Fans of 24 can breathe a sigh of relief. 24: The Game is no quick cash-in. Rather, it accomplishes what most games based on popular TV shows or movies can't - it's legitimately enjoyable to play. It's not exactly a masterpiece, and fans of the series will enjoy it scads more than folks who don't know Jack Bauer from Jack Black, but it's a solid effort that deserves a look.
The gameplay won't win any originality awards, but the sheer variety of tasks you have to accomplish mesh together nicely with an intricate, worthy plot. The folks at the Los Angeles Counter Terrorist Unit (CTU) are forced to inflict (and sometimes endure) all manner of ass-kickings just to get through yet another brutal day: shooting, driving, decrypting, sneaking, defusing, interrogating, and so on. At various points, you'll play as many of the TV show's different good guys - and, yes, Dr. Evil, you even get to be a bad guy for a little bit too.
The game's story (penned by the show's writers) starts with CTU attempting to foil a terrorist biological attack and a Vice Presidential assassination. Naturally, it's the job of Bauer and company to prevent them, then seek and destroy those behind the true conspiracy. It's not just the story that rings true; the presentation is dead-on to the show. All the program's visual cues are here, like introductions to the chapters, the ticking clock appearing at critical moments, and split-screens during both cutscenes and in-game action. Fans will particularly like the storyline holes that it fills in between seasons 2 and 3.
Being a terrorist minion must pay well, because Jack and his compatriots will blast what seems like thousands of 'em along the way. The shooting mechanics are nifty, allowing you to aim for specific parts of the body (ah, head and groin shots ... so satisfying!) even if you're hiding behind cover. The enemies are dumb, don't aim very well, and have a seriously limited vocabulary consisting primarily of "Hey!", "You're not supposed to be here!", and "Huh?" Later levels attempt to make up for this lack of smarts by simply throwing wave after wave of them at you.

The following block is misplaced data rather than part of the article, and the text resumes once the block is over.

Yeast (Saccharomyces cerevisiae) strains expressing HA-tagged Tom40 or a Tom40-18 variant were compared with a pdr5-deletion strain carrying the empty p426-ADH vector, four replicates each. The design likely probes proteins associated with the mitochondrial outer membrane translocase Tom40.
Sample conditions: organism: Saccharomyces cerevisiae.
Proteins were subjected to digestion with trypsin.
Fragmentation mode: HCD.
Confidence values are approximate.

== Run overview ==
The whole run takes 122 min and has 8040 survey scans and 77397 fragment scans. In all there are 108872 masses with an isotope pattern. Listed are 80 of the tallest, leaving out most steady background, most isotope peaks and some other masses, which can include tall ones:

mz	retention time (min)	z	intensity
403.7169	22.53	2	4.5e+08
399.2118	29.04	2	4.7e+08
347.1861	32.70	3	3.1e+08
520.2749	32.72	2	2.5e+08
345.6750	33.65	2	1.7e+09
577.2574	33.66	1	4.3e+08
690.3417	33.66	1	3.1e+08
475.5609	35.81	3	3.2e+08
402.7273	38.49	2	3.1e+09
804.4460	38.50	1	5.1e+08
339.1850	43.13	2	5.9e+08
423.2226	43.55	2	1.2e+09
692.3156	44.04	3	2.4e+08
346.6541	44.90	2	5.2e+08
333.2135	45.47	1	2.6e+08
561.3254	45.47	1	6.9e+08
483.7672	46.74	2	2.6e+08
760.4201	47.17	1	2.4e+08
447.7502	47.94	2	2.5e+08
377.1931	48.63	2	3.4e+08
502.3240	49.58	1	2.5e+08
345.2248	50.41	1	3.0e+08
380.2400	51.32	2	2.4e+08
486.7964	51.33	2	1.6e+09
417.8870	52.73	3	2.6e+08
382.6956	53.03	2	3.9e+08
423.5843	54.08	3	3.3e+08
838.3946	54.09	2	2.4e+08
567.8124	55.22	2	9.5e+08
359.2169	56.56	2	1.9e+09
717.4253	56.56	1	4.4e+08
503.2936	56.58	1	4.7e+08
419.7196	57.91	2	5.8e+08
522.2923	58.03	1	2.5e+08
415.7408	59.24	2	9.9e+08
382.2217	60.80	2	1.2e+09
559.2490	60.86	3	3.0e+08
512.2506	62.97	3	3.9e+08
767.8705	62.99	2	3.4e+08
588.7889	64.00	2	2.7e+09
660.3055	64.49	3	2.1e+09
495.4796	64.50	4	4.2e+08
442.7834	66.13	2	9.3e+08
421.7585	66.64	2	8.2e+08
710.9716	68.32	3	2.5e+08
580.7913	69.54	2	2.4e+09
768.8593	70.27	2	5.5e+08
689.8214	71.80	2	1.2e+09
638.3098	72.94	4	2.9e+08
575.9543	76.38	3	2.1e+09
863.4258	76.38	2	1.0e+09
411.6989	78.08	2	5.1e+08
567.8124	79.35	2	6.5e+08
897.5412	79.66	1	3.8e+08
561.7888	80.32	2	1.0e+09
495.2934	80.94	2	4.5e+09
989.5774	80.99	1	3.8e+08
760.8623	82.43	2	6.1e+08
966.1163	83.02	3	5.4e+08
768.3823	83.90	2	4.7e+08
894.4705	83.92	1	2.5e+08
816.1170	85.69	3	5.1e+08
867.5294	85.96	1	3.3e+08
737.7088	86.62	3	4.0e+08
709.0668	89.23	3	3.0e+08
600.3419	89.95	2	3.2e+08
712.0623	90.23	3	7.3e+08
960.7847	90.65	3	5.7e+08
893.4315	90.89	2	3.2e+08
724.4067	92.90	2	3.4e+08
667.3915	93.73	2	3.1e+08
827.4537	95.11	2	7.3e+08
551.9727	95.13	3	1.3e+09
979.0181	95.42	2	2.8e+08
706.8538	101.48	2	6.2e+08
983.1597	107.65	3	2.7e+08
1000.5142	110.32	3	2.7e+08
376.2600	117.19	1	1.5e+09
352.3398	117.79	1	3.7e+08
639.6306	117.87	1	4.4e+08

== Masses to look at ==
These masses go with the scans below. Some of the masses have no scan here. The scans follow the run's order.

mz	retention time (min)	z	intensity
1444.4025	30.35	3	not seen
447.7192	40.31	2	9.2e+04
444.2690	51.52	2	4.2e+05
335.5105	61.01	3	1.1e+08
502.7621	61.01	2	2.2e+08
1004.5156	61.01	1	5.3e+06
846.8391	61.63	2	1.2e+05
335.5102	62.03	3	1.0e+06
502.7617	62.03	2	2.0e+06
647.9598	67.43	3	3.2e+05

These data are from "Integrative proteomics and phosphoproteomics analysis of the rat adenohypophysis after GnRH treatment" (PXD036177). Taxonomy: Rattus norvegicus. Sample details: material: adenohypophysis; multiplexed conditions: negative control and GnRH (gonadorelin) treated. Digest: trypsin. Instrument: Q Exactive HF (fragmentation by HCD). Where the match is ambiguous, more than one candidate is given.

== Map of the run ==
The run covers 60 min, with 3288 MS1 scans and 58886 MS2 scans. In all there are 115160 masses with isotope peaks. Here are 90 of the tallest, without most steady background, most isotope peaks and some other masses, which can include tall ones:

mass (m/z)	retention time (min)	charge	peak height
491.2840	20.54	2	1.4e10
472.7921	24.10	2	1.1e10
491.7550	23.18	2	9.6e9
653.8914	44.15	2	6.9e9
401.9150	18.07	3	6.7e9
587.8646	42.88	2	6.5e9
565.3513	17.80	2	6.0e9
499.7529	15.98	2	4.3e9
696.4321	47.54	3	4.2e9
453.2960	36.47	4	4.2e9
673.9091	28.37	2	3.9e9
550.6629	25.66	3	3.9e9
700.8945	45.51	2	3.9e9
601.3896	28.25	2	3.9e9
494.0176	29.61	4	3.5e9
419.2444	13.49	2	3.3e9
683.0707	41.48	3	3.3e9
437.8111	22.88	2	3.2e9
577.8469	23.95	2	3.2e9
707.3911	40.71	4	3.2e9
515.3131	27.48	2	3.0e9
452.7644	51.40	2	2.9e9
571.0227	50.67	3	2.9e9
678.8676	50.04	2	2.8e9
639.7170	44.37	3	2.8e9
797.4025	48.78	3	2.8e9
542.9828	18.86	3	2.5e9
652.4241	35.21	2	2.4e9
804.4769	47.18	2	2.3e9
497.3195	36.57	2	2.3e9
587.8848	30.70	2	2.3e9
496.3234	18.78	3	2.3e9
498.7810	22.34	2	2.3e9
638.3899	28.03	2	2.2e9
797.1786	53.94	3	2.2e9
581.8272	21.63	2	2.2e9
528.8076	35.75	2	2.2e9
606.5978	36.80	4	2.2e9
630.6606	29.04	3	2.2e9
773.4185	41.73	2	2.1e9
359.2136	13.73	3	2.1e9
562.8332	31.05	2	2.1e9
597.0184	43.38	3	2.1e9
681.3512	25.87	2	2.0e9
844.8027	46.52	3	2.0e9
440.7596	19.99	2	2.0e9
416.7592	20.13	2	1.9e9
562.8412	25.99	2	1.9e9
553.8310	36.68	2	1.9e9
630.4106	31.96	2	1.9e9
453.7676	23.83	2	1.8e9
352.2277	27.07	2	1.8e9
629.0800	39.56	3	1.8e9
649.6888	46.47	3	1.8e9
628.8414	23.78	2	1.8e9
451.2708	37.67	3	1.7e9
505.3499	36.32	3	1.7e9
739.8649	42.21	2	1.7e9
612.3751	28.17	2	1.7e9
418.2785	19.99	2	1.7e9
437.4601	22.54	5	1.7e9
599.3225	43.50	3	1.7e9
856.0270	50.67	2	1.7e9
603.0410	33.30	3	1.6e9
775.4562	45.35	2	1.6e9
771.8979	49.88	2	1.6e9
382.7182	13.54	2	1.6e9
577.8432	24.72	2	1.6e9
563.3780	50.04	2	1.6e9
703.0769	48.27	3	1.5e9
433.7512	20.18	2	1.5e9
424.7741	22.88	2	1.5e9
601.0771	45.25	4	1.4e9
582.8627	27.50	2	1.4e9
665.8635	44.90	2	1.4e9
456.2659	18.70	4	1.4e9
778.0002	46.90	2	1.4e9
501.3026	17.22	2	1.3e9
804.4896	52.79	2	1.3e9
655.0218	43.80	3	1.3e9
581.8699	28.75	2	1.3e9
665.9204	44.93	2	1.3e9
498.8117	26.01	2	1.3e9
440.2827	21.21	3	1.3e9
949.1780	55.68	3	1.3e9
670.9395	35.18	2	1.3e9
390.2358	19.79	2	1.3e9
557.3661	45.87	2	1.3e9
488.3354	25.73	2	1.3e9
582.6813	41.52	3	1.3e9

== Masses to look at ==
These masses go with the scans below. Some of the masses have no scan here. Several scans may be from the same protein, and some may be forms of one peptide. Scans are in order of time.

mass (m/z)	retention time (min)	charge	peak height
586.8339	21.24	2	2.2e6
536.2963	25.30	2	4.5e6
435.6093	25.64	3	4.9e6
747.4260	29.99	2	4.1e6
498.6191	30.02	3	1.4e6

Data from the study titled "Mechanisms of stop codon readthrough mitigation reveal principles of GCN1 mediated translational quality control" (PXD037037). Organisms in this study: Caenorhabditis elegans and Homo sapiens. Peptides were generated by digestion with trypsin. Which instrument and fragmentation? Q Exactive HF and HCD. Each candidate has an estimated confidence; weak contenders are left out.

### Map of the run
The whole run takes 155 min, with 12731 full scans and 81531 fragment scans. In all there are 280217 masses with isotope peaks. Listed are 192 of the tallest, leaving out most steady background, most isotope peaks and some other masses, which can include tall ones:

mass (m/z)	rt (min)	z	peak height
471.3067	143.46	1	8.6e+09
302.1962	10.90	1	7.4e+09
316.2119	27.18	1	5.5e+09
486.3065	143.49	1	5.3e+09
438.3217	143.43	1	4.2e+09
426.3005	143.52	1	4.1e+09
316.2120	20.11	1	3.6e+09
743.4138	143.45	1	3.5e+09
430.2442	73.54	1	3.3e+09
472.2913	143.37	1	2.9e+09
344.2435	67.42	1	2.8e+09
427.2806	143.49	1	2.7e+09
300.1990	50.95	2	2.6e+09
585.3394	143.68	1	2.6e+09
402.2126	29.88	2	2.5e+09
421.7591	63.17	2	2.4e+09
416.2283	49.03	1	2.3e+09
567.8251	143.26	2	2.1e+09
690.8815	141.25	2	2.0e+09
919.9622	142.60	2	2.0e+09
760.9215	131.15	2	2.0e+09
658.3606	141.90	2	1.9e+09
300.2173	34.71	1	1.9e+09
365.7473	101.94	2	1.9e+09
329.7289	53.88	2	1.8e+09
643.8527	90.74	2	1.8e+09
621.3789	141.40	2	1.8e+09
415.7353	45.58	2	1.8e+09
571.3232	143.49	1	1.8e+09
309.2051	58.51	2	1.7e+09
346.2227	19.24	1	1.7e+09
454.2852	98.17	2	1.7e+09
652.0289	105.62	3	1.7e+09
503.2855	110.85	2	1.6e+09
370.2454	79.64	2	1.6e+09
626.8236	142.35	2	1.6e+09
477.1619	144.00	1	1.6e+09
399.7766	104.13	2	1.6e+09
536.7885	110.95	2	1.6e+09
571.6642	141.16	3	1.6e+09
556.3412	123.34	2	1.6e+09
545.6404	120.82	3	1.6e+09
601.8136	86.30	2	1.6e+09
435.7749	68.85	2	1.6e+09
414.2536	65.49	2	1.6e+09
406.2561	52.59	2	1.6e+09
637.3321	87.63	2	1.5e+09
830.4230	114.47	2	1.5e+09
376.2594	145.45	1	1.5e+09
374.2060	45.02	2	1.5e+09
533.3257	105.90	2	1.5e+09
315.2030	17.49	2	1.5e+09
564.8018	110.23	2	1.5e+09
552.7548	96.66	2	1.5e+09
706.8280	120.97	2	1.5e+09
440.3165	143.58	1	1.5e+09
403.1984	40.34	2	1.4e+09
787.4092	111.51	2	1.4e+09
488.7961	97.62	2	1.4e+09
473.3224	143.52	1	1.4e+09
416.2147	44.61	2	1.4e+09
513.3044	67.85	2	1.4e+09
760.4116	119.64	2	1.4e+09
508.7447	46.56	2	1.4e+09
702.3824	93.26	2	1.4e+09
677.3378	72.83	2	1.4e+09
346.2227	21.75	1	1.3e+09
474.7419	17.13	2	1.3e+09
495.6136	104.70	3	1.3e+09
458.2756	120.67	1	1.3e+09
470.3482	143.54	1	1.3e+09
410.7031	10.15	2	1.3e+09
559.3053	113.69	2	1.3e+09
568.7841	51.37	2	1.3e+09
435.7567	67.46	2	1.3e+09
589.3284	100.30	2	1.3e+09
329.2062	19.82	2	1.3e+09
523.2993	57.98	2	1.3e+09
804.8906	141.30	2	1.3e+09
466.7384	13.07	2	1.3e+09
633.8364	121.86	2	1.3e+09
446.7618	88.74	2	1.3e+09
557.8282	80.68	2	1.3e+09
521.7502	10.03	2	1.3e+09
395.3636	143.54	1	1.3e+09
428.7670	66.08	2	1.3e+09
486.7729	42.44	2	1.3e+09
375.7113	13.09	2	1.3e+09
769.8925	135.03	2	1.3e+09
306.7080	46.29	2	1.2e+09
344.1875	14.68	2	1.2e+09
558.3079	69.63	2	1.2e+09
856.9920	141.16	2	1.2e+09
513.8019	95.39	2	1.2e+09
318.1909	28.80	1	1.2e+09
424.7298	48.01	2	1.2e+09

Other missions will have you behind the wheel of a vehicle, desperately vehiculating from point A to B. The driving doesn't feel quite right, but it's functional. At different moments in time, you'll be solving puzzles to defuse bombs, unscramble data encryption codes, gain access to off-limits areas, and more. Thankfully, these diversions add to the game instead of detract from it, and they're not terribly complicated. Our office favorite is the interrogation mode, which tests your reflexes as you threaten, sweet talk, and otherwise persuade the poor sap you're questioning to spill his guts.
24: The Game is, ironically, not remotely as long as its title. Rather, it winds down after about 12 hours or so, with no multiplayer options. Nor is it the most original. But the story is above par for a game or a TV show, and the sum of its parts equals a good, old fashioned, popcorn gaming experience. And, after all, as any 24 fan will tell you - being Jack Bauer is one hell of a cool thing.